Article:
A project to build an outfall to discharge treated sewage water into the Yukon River will cost $3.5 million more than expected.
“We have never done a project of this scope and this type in Whitehorse before and the estimate was based on previous projects in a similar vein,” said Wayne Tuck, the city’s engineering and environmental services manager.
Oil, material, and labour costs have risen during the past few years, and availability of equipment and contractors is limited.
Luckily, the budget overrun won’t cost taxpayers extra.
All of the money is coming from the federal Gas Tax Fund.
To pay for the work, the city will likely defer the Porter Creek reservoir project, which was also funded by the Gas Tax Fund.
“Not awarding this contract could result in failure of the city’s facility and a significant environmental impact on the surrounding area,” according to the report that Tuck submitted to council on Tuesday night.
“Delaying the project could result in higher environmental costs in the future.”
The Livingston Trail Environment Control Facility, the city’s sewage lagoon, was completed in 1996.
In 1998, the city chose to defer construction of the outfall that would discharge treated water directly into the Yukon River.
Instead, it diverted the water into nearby Pot Hole Lake.
The water then percolated through the soil down to the river, which also provided additional treatment of the effluent.
However, the city has run into a number of problems that have decreased the usefulness of Pot Hole Lake.
One of these is the short time period when the city can discharge the water — 90 days from August and October.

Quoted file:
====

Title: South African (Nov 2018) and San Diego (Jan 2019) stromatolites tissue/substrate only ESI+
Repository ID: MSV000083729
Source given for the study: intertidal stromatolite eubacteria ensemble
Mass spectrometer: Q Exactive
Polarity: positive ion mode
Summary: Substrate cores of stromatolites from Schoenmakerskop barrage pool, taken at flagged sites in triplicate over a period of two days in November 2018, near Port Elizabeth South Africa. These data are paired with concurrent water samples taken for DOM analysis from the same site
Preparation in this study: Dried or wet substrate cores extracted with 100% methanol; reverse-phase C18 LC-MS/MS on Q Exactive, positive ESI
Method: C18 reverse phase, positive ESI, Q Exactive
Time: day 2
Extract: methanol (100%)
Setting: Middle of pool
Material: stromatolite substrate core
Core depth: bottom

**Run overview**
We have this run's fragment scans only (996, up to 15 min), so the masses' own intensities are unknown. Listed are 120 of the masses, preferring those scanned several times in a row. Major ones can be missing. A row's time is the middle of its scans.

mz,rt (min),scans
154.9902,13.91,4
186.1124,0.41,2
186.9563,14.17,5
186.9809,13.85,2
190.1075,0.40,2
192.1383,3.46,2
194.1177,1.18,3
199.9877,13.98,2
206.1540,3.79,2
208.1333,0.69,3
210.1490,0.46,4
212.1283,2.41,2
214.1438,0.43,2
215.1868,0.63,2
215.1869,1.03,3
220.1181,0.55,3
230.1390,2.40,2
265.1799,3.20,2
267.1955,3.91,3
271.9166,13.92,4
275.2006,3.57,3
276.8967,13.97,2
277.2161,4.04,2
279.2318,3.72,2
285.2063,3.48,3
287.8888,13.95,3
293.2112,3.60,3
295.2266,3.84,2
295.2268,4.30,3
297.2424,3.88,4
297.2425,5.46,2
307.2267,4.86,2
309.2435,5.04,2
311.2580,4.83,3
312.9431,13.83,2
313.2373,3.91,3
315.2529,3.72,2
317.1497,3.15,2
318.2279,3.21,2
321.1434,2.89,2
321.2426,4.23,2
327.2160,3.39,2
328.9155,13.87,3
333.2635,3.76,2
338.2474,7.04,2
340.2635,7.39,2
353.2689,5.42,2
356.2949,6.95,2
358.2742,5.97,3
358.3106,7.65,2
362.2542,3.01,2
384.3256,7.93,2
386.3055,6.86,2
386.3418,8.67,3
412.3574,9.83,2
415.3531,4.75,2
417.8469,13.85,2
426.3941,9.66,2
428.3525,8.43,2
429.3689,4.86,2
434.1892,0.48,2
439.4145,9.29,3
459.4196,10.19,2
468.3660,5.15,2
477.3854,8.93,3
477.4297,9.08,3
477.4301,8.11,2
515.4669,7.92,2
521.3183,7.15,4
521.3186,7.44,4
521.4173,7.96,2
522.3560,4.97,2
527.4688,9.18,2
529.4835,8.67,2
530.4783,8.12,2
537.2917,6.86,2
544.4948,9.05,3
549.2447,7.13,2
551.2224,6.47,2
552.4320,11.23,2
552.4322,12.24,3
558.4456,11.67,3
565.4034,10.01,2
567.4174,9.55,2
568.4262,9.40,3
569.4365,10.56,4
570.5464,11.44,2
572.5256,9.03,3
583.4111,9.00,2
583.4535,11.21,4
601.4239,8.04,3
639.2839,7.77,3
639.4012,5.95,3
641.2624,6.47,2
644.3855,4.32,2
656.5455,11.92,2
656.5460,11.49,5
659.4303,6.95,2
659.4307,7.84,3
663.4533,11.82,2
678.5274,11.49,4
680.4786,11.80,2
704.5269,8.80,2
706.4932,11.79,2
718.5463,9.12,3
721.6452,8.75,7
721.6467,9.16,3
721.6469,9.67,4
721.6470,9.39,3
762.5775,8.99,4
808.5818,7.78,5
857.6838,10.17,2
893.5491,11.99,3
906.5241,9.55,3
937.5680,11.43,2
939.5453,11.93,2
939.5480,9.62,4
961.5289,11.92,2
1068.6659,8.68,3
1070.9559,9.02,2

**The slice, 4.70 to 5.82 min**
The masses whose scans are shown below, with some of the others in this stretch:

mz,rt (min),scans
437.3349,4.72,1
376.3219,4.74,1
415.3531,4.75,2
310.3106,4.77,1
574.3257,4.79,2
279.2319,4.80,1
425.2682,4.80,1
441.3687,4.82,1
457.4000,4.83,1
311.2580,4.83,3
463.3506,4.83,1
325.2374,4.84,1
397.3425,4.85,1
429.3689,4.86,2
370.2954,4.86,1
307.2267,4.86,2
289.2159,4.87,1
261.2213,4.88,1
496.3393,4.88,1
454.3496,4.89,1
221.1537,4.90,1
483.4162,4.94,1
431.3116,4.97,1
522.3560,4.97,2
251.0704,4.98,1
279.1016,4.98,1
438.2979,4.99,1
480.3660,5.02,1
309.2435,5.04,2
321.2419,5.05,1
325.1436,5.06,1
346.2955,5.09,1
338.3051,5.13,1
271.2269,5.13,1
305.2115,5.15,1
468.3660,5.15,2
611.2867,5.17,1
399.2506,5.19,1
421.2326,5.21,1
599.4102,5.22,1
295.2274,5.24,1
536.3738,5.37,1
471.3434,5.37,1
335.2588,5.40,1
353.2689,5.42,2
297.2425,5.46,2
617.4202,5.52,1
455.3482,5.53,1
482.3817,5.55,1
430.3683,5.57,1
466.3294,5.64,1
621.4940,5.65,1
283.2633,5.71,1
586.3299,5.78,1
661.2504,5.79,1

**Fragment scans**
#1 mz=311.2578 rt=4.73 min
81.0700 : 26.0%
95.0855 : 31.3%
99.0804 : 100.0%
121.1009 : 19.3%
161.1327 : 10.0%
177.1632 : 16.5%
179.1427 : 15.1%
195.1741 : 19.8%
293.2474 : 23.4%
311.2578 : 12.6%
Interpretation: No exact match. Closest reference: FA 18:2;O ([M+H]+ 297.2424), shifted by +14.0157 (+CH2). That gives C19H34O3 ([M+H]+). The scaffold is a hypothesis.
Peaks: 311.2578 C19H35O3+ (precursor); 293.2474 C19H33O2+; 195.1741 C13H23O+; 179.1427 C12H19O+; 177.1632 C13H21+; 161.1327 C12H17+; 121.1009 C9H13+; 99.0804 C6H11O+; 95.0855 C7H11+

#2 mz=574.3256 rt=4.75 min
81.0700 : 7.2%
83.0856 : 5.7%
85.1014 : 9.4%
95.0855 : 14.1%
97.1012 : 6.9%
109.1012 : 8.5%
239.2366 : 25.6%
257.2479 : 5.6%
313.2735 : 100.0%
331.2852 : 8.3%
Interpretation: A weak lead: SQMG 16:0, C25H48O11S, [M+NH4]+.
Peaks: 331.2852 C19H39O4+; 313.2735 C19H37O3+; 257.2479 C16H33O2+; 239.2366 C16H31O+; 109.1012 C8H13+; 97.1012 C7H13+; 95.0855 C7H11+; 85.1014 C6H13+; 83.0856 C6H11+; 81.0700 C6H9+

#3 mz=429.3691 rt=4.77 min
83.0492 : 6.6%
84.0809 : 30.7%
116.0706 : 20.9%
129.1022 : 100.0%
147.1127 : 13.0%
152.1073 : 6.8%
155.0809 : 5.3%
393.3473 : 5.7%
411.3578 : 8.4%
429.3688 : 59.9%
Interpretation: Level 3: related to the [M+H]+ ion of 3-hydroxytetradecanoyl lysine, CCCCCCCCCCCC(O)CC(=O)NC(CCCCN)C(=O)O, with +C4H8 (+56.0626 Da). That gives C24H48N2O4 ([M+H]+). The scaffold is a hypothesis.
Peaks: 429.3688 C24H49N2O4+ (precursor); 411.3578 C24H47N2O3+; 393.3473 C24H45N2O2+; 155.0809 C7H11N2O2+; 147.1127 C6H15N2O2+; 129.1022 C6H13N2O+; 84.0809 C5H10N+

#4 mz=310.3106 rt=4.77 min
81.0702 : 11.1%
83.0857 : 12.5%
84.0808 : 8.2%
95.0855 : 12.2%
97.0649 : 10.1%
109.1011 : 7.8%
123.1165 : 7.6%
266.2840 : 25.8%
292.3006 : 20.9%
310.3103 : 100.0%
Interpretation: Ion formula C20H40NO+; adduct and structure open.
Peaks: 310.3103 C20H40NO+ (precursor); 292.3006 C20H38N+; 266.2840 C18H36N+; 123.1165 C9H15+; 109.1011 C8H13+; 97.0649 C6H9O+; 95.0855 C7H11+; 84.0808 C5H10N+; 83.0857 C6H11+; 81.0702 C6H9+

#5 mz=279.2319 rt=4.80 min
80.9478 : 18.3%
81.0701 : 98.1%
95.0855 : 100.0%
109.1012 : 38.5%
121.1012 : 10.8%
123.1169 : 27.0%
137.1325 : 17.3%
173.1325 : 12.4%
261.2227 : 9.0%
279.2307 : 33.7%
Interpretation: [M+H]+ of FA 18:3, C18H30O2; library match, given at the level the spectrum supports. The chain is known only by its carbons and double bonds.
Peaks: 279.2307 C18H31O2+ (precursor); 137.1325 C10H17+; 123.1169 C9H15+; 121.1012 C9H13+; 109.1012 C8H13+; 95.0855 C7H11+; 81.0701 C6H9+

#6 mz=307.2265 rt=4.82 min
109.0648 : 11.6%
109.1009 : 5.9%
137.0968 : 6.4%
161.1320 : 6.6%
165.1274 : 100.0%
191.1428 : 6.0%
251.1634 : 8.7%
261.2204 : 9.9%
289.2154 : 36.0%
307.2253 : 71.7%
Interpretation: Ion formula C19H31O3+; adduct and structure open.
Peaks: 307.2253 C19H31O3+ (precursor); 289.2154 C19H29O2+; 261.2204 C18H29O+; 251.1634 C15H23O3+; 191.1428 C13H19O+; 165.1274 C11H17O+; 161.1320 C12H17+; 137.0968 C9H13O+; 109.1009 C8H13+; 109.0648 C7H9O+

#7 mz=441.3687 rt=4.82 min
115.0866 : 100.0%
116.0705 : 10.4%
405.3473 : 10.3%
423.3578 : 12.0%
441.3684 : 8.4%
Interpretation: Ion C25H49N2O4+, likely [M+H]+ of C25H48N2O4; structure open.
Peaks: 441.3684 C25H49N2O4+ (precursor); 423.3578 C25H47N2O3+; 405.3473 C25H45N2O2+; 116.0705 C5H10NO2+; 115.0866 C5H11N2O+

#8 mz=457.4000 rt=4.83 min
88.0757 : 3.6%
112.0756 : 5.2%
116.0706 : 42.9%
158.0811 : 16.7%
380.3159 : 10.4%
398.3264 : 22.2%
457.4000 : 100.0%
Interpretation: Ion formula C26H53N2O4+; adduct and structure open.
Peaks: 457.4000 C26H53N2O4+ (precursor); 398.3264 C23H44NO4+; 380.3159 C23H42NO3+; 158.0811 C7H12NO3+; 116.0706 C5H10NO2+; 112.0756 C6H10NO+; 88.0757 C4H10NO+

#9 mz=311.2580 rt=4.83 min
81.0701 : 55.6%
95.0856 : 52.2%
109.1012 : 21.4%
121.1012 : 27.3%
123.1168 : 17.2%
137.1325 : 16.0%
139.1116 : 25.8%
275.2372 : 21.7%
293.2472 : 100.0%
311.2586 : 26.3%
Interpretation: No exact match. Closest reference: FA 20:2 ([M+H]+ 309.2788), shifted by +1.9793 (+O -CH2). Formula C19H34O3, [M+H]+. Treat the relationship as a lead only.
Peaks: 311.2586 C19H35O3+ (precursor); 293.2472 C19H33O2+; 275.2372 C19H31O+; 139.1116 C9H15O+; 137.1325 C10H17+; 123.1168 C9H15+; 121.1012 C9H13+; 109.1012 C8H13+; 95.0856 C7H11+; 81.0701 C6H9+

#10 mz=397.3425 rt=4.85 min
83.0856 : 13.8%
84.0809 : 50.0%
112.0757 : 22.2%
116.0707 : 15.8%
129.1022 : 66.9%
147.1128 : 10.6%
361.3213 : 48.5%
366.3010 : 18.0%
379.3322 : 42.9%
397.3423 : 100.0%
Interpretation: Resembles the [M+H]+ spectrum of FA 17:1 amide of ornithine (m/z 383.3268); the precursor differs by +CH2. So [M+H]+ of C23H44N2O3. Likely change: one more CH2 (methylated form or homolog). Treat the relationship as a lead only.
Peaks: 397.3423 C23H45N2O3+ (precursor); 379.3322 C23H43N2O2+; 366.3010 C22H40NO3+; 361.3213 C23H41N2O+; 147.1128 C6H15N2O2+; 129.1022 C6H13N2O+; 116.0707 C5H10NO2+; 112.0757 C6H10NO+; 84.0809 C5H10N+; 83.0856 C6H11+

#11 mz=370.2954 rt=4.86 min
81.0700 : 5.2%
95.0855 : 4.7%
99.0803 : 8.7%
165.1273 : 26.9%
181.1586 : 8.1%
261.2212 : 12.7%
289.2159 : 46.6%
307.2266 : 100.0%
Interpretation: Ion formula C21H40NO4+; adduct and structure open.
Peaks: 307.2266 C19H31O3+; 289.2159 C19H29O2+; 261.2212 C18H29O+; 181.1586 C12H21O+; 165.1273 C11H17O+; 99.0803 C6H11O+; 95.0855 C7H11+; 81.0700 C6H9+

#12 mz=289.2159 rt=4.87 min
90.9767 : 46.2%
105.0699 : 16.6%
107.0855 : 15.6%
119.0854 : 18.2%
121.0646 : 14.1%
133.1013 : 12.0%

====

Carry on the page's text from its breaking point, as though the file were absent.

Even though 3.4 million cubic metres of treated sewage is released into the lake each year, this isn’t enough to completely empty the city’s lagoons.
This has caused the ponds to become increasingly full with each passing year.
The wet, cloudy, cooler weather has exacerbated the problem because of decreased evaporation.
And there has also been vandalism of the current outfall and a deterioration of the aquifer that connects the lake to the Yukon River.
All of this makes the discharge line to the Yukon River an essential project for the city.
Proposals were received for the project from Skookum Asphalt and Castle Rock Enterprises.
City engineers estimated that the project would cost $2.35 million but both submissions quoted a price over twice that amount.
Skookum priced the work at $5.58 million while Castle Rock would charge $5.64 million.
Administration recommended awarding the contract to Castle Rock as Skookum’s proposal did not have water board approval.
It is an extremely complicated project.
The outfall required work on the Yukon River, which is a salmon bearing river and a highly visible tourist feature.
And construction has to be completed through steep and varying terrain.
The design and construction of the new outfall still has to go before the Yukon Environmental and Socio-economic Assessment Board.
The city hopes to have the work completed by next spring.
Council will vote on amending the budget and awarding the contract next week.